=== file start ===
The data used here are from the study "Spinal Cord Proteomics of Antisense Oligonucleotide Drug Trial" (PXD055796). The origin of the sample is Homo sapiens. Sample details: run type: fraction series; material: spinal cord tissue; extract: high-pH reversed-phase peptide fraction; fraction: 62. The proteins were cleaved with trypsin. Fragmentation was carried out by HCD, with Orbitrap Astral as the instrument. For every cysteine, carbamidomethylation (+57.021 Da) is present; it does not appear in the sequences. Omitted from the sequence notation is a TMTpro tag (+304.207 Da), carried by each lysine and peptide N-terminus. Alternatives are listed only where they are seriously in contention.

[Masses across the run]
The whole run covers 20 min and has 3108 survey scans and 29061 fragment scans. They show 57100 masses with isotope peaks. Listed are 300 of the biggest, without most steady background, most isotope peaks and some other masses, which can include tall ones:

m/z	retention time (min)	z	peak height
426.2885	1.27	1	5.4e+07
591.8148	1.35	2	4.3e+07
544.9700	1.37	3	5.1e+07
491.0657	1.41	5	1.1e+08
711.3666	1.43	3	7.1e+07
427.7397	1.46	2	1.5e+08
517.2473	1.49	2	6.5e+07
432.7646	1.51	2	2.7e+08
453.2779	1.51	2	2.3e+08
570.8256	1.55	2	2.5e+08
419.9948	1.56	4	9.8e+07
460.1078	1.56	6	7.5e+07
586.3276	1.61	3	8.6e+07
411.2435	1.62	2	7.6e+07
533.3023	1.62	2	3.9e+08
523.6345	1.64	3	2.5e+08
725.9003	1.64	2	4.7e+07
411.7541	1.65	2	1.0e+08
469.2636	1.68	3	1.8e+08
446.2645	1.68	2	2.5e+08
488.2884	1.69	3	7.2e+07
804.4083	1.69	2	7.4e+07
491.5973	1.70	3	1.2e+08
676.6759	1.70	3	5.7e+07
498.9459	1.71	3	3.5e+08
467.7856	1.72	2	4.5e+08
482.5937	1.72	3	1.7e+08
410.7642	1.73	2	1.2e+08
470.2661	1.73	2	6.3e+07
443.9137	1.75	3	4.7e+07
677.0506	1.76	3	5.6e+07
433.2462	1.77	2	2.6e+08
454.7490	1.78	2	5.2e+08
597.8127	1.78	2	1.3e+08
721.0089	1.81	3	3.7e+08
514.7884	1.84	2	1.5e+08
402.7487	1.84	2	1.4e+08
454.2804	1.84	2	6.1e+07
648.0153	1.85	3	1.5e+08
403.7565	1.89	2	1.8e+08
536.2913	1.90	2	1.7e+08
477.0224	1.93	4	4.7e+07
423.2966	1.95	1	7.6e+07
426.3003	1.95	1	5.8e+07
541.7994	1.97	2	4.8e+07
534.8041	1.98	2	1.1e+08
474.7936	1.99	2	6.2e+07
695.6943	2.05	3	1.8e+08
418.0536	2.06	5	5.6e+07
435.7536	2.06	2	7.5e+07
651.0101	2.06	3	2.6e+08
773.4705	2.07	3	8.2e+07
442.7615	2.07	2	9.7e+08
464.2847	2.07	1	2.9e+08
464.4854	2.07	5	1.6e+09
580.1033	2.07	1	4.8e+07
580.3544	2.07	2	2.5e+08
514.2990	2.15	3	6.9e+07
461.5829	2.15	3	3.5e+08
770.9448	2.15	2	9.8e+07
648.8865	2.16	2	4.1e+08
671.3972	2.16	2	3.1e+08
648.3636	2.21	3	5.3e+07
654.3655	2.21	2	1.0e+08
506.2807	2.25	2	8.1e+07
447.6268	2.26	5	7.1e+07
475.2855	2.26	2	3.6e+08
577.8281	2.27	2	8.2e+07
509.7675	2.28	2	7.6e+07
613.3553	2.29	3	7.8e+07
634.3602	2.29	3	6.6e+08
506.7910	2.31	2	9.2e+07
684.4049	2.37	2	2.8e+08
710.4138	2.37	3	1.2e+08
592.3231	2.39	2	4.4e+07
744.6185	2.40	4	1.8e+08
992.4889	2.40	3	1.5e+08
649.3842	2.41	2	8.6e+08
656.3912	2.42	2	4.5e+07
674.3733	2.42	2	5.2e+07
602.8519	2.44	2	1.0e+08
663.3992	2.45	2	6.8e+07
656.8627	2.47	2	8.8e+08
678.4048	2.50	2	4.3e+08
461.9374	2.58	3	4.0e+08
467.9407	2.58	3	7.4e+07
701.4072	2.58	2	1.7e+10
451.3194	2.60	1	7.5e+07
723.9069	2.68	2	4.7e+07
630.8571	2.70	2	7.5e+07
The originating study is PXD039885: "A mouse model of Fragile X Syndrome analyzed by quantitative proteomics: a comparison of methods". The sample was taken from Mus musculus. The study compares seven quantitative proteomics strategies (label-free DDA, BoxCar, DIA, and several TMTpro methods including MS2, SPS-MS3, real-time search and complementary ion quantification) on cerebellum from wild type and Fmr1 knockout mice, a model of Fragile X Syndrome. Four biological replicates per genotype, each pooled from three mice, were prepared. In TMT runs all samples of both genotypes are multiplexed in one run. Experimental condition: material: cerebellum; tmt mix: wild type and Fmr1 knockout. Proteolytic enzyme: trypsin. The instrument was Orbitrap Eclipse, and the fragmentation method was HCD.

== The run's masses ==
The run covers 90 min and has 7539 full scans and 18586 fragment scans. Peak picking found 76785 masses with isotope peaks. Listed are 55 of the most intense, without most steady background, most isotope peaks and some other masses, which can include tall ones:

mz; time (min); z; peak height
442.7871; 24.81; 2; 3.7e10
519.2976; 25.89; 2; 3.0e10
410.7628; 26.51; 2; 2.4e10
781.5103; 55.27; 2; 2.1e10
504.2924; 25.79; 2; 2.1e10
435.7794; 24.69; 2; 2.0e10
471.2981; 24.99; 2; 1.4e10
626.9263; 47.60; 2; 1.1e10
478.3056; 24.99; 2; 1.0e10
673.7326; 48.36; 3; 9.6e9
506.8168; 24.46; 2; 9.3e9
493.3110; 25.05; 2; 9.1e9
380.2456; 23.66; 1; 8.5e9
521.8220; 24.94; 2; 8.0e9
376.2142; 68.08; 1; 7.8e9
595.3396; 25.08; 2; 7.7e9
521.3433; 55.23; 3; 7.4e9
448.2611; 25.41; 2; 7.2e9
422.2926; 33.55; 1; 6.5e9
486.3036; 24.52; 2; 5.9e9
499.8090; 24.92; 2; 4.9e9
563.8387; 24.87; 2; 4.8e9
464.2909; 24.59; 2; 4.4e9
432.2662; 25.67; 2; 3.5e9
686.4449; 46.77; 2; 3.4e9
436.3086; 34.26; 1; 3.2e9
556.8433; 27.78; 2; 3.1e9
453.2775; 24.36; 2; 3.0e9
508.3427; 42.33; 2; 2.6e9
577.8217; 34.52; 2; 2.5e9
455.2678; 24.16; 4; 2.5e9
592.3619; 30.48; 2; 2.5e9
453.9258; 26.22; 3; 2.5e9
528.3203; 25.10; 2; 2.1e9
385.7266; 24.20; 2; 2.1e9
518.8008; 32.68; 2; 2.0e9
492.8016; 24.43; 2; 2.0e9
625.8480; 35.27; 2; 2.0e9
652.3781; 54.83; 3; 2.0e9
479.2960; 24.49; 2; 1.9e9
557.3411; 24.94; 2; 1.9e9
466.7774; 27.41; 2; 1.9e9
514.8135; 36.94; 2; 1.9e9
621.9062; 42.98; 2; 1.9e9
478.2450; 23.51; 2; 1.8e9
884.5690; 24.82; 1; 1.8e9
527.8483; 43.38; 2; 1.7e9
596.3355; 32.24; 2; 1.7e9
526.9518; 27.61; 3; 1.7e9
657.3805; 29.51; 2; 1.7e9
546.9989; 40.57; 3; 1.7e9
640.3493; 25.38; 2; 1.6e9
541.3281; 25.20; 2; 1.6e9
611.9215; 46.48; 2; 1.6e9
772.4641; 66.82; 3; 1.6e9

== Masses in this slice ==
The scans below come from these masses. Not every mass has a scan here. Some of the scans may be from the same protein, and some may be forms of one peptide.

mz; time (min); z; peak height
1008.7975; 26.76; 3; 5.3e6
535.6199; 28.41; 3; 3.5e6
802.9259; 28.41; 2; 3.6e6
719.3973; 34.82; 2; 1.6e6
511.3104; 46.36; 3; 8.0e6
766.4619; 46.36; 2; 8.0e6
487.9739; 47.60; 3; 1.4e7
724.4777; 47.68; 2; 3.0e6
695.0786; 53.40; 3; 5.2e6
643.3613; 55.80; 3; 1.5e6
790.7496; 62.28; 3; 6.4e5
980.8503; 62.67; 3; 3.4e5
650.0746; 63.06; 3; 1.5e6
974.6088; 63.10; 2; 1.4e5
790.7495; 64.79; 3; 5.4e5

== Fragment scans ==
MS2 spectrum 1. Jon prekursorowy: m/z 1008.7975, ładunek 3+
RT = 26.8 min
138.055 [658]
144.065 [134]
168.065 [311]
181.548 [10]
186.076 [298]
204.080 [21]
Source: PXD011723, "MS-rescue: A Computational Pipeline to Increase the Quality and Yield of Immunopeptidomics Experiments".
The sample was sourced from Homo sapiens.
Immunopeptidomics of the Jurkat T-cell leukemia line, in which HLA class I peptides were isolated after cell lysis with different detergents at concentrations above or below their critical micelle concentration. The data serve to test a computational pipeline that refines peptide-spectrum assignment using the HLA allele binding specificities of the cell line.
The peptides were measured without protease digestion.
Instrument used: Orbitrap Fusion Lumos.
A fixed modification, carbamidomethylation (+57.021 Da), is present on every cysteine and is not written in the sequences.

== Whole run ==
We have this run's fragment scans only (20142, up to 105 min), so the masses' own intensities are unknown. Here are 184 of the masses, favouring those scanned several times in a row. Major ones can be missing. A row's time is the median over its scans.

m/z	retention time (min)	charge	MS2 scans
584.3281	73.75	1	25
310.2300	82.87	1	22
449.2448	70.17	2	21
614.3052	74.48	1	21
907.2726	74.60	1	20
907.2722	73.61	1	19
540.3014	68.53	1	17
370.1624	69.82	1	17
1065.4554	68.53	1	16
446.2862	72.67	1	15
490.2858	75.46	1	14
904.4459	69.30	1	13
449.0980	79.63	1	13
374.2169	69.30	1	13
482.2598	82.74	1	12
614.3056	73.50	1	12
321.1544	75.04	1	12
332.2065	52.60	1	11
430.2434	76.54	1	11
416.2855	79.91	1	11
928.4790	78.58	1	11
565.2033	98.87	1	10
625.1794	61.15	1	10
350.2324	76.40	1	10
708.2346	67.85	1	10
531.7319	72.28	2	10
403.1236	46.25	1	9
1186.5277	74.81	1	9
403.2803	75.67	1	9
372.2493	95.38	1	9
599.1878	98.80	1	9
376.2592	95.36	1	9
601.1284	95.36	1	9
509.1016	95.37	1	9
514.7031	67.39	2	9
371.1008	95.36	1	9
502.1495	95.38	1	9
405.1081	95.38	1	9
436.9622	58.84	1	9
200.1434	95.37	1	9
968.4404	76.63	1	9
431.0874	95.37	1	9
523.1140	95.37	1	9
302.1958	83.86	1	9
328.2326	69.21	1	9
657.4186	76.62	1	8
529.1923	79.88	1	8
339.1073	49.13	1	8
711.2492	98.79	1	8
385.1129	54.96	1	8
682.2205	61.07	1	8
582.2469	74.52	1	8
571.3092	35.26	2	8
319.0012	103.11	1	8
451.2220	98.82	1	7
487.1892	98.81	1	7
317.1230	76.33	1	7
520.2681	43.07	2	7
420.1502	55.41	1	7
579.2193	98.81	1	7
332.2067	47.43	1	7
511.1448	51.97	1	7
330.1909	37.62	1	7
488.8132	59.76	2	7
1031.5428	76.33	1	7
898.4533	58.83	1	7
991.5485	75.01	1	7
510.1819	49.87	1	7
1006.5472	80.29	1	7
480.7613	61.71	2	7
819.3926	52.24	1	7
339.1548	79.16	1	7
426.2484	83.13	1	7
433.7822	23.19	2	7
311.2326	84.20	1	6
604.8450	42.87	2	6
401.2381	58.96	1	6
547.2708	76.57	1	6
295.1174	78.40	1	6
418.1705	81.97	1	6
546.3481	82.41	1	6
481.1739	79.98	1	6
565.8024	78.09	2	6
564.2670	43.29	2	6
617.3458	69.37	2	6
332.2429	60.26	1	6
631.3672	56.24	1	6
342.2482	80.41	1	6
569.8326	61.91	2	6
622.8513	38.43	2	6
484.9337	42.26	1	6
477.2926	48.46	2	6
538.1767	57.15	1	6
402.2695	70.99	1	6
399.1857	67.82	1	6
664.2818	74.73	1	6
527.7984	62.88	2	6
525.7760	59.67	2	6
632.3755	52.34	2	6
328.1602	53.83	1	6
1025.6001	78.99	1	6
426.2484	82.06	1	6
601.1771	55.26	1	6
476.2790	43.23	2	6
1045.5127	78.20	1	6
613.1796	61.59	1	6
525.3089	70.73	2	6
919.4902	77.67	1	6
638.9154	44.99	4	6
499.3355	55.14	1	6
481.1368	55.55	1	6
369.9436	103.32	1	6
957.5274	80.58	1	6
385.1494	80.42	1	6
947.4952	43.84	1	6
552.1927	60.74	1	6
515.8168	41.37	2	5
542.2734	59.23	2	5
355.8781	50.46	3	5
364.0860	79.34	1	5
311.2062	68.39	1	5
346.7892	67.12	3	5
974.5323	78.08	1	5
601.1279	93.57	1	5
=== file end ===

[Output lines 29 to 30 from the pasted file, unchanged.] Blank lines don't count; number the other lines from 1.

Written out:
498.9459	1.71	3	3.5e+08
467.7856	1.72	2	4.5e+08